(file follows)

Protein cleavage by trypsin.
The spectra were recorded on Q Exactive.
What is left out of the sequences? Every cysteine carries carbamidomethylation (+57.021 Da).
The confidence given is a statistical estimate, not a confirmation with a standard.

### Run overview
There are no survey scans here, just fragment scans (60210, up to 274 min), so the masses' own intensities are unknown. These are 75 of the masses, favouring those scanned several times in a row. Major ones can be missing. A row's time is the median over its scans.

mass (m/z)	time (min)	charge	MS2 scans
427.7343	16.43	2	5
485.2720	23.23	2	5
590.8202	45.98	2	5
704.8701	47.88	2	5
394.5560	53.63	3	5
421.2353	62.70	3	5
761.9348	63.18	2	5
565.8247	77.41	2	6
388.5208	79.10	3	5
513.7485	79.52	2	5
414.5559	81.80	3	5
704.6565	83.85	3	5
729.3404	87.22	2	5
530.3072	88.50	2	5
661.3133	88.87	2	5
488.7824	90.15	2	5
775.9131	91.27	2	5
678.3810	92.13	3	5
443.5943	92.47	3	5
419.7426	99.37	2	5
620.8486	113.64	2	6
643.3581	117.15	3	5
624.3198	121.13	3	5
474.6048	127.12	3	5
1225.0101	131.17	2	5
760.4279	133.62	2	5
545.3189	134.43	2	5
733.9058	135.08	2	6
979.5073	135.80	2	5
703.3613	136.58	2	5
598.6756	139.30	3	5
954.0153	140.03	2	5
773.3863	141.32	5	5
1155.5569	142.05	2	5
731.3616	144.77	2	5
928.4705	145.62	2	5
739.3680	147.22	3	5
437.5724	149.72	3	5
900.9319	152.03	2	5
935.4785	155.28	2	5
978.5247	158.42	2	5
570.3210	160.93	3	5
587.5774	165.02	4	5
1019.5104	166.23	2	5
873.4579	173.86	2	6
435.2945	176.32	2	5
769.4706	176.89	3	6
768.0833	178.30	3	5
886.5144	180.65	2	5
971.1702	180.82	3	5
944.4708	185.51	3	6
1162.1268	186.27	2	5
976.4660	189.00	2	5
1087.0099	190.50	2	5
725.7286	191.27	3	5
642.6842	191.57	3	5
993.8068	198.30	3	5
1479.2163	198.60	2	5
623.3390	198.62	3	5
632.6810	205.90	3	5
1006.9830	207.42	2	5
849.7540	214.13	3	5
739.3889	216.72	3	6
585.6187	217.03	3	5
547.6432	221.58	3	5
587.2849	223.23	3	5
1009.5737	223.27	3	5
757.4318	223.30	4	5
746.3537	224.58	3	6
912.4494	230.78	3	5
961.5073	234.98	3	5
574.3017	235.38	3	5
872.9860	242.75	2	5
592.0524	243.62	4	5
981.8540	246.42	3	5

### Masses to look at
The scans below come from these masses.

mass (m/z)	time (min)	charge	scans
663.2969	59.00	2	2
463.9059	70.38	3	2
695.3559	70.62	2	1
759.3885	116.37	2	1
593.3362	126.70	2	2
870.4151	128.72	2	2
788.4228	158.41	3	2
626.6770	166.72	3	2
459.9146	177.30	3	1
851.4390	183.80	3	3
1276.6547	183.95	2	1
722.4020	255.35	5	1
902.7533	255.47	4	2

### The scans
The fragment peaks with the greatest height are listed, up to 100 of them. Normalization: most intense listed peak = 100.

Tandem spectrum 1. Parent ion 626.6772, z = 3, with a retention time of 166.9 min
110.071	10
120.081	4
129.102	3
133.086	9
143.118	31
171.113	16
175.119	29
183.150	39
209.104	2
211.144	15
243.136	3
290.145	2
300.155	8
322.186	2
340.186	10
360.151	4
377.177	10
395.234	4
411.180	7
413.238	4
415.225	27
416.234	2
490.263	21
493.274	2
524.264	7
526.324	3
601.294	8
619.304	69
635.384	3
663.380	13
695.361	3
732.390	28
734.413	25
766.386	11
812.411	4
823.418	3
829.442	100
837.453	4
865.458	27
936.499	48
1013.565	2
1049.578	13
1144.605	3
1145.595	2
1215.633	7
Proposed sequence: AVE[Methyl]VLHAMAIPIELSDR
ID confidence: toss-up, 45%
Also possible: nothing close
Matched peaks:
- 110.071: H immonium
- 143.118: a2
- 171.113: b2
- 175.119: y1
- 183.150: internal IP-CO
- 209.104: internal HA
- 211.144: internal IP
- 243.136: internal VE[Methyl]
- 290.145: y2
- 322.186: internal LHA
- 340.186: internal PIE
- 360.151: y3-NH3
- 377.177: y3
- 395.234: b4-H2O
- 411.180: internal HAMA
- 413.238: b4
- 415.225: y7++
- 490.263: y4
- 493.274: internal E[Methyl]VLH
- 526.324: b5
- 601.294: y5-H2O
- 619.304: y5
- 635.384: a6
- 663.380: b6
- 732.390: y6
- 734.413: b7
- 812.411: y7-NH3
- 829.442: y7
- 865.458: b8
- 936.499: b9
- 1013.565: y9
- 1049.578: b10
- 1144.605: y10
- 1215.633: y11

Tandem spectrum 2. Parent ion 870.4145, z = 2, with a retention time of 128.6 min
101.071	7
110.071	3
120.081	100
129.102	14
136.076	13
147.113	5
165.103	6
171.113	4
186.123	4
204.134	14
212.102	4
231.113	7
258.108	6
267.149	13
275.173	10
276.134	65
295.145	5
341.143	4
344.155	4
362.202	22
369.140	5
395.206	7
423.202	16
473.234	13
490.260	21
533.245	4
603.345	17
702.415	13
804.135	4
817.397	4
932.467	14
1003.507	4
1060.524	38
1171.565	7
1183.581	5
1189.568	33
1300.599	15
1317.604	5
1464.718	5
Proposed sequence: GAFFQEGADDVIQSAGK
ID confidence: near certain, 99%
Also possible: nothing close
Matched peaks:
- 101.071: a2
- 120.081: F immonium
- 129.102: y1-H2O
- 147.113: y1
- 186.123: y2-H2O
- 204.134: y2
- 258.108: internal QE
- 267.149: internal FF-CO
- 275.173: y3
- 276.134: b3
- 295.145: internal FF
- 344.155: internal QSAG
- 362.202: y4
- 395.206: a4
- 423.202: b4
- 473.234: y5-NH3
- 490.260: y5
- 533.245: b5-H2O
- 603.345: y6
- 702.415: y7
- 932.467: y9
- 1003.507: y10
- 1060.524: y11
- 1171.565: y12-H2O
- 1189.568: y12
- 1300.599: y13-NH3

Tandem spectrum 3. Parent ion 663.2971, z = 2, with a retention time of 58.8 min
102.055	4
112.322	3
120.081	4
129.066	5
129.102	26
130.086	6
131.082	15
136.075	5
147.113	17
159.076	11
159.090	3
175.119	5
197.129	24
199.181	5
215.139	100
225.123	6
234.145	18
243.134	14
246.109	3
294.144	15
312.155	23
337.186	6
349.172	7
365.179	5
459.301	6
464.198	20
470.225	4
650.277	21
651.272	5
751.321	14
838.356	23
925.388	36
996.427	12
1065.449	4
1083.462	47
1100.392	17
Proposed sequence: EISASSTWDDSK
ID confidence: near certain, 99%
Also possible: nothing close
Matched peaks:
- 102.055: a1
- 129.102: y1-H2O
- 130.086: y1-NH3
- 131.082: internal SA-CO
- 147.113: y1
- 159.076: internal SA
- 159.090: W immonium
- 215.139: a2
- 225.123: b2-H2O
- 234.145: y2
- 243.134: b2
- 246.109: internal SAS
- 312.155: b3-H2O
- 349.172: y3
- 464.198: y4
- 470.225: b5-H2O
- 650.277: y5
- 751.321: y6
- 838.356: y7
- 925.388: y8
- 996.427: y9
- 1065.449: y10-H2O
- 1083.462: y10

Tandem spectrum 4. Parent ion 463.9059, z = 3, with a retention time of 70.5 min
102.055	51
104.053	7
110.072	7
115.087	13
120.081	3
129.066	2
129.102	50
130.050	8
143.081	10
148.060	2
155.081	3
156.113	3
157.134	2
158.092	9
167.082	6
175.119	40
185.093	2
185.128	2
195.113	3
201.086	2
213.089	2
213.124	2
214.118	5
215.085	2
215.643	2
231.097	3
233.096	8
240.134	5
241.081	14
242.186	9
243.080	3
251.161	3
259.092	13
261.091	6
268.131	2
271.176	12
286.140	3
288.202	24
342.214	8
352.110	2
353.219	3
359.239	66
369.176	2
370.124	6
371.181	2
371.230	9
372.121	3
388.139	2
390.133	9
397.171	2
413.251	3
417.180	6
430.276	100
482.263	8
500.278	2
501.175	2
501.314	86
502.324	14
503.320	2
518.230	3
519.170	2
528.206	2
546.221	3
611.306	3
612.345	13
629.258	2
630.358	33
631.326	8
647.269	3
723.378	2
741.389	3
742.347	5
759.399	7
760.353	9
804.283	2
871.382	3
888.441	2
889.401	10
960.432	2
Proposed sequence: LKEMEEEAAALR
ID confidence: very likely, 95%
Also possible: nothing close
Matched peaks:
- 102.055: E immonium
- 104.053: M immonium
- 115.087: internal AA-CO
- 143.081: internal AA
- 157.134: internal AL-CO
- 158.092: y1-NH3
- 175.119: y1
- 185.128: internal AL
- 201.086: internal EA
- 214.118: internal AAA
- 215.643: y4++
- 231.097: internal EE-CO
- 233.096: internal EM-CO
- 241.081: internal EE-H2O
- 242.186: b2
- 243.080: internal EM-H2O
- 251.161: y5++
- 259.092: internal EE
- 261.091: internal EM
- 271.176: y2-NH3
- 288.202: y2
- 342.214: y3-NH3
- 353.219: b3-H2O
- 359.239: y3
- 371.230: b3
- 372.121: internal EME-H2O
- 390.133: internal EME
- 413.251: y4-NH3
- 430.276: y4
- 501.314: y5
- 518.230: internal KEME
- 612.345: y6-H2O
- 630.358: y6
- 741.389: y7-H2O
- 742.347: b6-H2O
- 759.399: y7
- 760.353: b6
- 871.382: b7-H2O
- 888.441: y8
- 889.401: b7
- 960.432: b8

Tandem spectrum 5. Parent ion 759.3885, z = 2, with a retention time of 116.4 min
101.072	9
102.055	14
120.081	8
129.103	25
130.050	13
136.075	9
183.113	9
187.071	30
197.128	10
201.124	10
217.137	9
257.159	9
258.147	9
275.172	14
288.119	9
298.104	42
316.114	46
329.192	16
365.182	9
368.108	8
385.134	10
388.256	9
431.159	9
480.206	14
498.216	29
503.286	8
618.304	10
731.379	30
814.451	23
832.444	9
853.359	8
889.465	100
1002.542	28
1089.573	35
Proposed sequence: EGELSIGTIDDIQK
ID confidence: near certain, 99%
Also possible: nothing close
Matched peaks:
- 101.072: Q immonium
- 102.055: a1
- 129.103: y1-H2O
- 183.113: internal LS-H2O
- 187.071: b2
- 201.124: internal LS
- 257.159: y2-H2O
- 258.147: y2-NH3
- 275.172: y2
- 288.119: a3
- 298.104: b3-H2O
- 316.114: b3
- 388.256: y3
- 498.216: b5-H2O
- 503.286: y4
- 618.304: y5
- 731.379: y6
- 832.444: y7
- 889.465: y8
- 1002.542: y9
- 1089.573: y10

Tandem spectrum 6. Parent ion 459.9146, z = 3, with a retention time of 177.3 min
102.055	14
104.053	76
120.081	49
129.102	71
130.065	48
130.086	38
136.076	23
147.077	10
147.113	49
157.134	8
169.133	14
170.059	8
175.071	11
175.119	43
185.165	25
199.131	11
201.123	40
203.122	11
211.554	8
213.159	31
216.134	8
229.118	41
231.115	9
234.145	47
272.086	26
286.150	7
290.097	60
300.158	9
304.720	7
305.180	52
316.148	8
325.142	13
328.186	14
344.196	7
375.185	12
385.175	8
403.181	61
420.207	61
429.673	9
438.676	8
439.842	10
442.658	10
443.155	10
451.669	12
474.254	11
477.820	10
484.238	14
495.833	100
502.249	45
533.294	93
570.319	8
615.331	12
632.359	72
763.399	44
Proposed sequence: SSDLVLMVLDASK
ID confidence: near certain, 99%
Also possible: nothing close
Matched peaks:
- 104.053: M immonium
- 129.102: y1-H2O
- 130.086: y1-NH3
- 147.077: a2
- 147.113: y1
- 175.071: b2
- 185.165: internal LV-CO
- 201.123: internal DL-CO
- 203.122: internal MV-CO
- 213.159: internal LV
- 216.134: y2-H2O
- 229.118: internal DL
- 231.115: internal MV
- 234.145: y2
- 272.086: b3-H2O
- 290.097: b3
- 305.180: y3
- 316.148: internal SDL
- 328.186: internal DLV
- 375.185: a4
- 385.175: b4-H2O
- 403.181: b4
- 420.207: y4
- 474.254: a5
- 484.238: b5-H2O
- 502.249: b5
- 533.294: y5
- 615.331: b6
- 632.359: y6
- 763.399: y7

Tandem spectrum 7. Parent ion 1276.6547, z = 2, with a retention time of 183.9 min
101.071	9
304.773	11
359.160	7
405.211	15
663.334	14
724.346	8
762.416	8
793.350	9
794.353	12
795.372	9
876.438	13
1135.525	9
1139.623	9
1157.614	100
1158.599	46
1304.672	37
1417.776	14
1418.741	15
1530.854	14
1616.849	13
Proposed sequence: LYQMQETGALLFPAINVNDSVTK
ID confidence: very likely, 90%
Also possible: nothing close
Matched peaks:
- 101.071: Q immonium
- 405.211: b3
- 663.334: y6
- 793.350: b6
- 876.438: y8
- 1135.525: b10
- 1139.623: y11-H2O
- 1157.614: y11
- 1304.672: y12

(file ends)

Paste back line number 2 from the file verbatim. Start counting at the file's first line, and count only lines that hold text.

The spectra were recorded on Q Exactive.